Perhaps the crazier thing is that you’re stuck with the underlying motive, which, to be fair, is the same situation as Wilderness Forester and Toyota RAV4 TRD Off-Road. The Sportage comes standard with a new 2.5-liter inline-four that produces 187 horsepower and 178 pound-feet of torque – a decent average for the segment. It’s mated to an eight-speed automatic transmission, which is a good thing when so many competitors have CVTs. Together, they deliver decent acceleration and response (especially in the well-tuned Sport mode) and a soothing soundtrack. Basically, if you tell us this is RAV4 engine, we wouldn’t be surprised.

However, there is a special alternative. While other compact SUVs give you the option of a performance upgrade or a hybrid, the Sportage offers a two-for-one deal. The new one Sportage Hybridlike related to machines Hyundai Tucson Hybrid, which has a combination of a 1.6-liter turbocharged inline-four electric motor, a six-speed automatic, and front- or all-wheel drive. The latter is the same mechanical system found in the gas-only Sportage, unlike the system Combined RAV4 to achieve all-wheel drive by powering the rear wheels with an additional electric motor. Total output is 227 horsepower and 258 pound-feet of torque, less than a Mazda CX-5 and CX-50The engine upgrade is turbo only, but still presents a strong thrust.

The result is win-win-win. The turbocharged hybrid is more pleasant to drive than both the base engine and other hybrids, thanks to the conventional automatic (compared to some CVT forms) and the turbocharger which seems to smooth the transition between electrical and gaseous energy sources both in terms of sound. and power distribution. The turbo-plus electric motor combination also makes it feel remarkably powerful around town and when overtaking, though the small displacement engine is quieter when you hit the gas. Ultimately, as expected, it’s much more efficient, at 43 or 38 mpg combined depending on powertrain and trim level, compared to 28 mpg combined (FWD) and 25 mpg (AWD) for gas versions.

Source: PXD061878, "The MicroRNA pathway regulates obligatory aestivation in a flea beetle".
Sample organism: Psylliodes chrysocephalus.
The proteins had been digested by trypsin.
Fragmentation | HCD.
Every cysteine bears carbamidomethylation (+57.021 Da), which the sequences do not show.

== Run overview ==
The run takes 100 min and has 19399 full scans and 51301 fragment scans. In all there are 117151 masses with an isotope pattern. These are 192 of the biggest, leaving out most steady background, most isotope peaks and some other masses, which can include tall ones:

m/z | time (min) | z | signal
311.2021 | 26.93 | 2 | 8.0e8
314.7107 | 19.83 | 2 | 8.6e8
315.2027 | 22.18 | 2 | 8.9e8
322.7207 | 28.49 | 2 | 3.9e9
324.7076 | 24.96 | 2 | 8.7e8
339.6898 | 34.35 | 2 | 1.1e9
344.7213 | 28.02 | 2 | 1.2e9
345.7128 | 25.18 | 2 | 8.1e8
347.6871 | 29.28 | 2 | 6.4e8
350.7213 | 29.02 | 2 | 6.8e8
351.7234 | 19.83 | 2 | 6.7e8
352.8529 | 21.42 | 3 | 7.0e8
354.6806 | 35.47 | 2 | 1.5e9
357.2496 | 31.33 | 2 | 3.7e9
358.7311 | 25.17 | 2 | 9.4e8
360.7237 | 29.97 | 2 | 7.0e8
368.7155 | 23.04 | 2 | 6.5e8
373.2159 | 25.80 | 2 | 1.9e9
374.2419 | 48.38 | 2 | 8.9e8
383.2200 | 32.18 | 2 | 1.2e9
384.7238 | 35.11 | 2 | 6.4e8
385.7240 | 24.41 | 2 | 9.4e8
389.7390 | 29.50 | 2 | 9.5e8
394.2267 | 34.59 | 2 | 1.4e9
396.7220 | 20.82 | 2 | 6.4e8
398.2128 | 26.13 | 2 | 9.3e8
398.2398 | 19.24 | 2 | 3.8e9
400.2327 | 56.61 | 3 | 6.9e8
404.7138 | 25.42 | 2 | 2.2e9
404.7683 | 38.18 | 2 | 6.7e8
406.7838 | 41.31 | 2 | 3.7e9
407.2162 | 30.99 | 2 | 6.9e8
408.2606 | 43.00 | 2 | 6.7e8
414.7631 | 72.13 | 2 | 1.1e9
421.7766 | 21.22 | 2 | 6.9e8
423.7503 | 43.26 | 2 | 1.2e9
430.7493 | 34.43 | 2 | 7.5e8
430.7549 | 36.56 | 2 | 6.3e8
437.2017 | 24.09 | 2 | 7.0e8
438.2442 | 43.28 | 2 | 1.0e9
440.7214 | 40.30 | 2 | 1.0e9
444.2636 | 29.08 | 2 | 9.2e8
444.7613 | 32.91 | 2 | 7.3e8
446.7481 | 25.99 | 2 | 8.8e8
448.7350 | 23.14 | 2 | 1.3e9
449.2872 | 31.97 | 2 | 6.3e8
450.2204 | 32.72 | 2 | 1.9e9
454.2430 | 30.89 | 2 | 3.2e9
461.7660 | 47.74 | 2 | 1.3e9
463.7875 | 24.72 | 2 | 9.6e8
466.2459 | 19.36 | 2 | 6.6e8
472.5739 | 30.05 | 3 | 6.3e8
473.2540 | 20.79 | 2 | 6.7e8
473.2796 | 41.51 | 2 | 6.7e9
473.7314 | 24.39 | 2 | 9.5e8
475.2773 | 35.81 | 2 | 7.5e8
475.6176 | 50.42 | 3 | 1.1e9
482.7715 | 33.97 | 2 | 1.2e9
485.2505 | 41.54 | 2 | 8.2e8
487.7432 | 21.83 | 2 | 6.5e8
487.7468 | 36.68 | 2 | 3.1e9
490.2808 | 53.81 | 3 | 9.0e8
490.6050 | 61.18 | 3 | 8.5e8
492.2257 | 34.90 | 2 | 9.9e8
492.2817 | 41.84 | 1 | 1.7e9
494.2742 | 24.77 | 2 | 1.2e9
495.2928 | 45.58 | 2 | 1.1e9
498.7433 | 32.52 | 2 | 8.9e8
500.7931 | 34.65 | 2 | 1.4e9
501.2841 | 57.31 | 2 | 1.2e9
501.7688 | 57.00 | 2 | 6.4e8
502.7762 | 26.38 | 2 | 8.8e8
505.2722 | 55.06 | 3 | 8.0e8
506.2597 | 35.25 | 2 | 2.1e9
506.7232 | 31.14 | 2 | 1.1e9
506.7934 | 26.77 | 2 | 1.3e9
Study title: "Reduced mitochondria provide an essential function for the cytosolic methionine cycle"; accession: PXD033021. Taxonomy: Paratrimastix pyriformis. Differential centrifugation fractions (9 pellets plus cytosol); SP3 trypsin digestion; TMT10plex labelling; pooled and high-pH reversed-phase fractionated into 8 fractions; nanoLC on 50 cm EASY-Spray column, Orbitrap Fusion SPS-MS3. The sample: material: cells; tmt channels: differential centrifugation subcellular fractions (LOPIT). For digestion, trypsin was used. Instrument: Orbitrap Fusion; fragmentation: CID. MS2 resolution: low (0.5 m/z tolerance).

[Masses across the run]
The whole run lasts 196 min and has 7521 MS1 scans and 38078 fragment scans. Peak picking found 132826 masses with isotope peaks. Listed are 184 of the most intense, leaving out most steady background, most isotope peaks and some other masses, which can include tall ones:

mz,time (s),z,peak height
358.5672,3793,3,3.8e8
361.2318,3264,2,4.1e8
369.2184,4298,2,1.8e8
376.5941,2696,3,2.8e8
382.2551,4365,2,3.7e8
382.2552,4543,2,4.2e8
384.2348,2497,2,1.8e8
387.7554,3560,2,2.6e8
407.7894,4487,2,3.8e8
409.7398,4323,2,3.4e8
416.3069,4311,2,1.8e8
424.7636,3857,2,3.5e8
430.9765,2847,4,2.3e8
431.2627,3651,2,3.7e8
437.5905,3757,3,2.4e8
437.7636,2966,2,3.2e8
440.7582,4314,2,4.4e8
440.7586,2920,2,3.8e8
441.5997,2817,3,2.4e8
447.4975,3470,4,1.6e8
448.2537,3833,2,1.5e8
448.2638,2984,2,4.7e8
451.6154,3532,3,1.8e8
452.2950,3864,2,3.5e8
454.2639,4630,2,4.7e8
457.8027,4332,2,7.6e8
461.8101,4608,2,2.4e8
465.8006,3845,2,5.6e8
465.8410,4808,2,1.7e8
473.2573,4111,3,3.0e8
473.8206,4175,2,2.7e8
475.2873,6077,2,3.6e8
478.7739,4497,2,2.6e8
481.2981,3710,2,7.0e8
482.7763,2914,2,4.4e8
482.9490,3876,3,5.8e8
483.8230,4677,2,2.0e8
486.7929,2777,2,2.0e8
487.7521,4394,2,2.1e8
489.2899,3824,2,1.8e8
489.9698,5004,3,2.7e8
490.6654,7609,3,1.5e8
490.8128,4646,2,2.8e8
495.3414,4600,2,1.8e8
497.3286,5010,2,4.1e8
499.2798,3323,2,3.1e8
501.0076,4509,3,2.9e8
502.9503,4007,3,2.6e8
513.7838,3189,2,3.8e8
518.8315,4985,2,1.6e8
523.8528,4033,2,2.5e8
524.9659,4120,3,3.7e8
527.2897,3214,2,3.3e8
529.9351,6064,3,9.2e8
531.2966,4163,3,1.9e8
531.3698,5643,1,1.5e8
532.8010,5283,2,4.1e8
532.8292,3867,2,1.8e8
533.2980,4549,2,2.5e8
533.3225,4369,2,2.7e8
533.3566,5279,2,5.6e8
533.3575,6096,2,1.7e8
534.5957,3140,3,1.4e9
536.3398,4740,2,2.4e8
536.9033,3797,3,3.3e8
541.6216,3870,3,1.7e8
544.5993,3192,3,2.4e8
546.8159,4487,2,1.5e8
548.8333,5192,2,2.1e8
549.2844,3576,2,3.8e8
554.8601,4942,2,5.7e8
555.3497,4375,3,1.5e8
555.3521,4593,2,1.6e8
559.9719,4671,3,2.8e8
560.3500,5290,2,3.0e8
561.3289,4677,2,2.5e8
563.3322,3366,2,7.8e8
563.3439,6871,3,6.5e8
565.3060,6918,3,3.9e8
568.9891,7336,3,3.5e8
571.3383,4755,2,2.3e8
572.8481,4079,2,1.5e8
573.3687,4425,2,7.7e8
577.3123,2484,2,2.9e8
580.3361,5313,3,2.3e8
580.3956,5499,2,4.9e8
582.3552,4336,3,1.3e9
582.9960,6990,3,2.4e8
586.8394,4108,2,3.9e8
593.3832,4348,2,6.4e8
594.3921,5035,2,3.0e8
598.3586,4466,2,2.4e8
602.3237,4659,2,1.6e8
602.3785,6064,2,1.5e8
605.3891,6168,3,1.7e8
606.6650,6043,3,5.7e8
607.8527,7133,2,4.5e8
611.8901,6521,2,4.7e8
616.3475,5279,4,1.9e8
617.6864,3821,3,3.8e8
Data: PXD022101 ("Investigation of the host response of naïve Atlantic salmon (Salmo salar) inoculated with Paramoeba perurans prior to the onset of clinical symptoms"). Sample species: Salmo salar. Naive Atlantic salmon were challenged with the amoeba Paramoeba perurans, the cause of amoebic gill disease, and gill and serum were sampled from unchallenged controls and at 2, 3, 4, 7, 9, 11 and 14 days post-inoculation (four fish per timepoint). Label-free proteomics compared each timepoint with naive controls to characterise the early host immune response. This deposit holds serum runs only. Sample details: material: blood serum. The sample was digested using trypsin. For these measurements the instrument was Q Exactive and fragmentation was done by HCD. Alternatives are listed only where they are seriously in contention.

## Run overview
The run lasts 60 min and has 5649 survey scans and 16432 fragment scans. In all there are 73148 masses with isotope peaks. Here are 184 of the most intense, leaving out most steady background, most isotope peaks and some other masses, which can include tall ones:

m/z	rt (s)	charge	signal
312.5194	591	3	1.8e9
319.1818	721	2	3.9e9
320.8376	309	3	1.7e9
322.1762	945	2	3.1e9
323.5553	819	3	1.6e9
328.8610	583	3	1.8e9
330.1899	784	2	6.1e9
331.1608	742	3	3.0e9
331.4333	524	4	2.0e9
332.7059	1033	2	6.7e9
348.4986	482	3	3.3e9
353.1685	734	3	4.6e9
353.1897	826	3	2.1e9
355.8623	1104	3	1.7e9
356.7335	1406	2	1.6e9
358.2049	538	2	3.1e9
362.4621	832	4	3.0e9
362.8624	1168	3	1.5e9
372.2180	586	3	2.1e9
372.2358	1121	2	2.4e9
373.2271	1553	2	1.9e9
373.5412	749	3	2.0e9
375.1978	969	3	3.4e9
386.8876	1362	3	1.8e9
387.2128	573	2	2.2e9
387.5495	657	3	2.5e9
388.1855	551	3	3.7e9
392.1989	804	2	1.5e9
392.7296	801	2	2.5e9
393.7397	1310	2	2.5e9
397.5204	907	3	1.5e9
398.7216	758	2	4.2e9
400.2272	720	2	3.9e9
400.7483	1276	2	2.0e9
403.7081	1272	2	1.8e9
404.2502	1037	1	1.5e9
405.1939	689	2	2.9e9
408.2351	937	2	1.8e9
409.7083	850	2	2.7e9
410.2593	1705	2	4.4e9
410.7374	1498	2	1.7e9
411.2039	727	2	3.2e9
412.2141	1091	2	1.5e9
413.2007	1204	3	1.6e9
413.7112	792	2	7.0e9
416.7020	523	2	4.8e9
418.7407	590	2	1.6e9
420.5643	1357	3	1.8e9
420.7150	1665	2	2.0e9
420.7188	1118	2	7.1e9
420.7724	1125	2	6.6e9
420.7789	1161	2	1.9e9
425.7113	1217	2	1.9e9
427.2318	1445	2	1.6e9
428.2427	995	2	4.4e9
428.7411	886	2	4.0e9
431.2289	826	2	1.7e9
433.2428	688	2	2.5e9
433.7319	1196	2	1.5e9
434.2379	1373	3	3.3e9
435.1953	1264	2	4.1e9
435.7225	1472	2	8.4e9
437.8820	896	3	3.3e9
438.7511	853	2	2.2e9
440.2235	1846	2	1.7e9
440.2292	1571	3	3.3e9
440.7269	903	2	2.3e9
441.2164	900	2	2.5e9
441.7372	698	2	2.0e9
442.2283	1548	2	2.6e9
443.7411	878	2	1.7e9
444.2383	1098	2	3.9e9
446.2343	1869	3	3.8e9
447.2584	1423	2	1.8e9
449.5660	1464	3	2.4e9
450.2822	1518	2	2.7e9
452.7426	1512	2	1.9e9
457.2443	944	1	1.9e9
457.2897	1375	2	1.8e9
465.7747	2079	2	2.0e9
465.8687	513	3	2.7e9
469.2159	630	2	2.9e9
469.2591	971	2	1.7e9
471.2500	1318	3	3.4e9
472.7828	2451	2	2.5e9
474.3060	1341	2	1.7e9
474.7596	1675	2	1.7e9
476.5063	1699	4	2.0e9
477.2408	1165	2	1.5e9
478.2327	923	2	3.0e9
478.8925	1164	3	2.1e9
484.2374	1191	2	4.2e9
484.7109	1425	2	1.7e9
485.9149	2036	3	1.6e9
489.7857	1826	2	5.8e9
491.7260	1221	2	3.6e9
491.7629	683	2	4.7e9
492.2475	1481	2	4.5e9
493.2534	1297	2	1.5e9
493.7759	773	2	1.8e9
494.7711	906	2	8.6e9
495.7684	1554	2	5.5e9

Better yet, the hybrid is only about $1,000 more expensive than a comparable engine-only model (the price varies by several hundred depending on equipment). You’ll get those premiums paid off instantly with gas savings, then go on to enjoy the performance advantage with the purchase of a home.

However, it is not the only hybrid. The 2023 Kia Sportage PHEV arrives later this year with the same powertrain assisted by a plug-in that could be significantly larger the battery. Full specs and pricing to come, but Tucson PHEV should be a good indicator of what to expect. We know it will provide an estimated 32 miles of electric range, not equal to Toyota RAV4 Primebut still should be a perfectly useful range capable of covering most round-trip routes.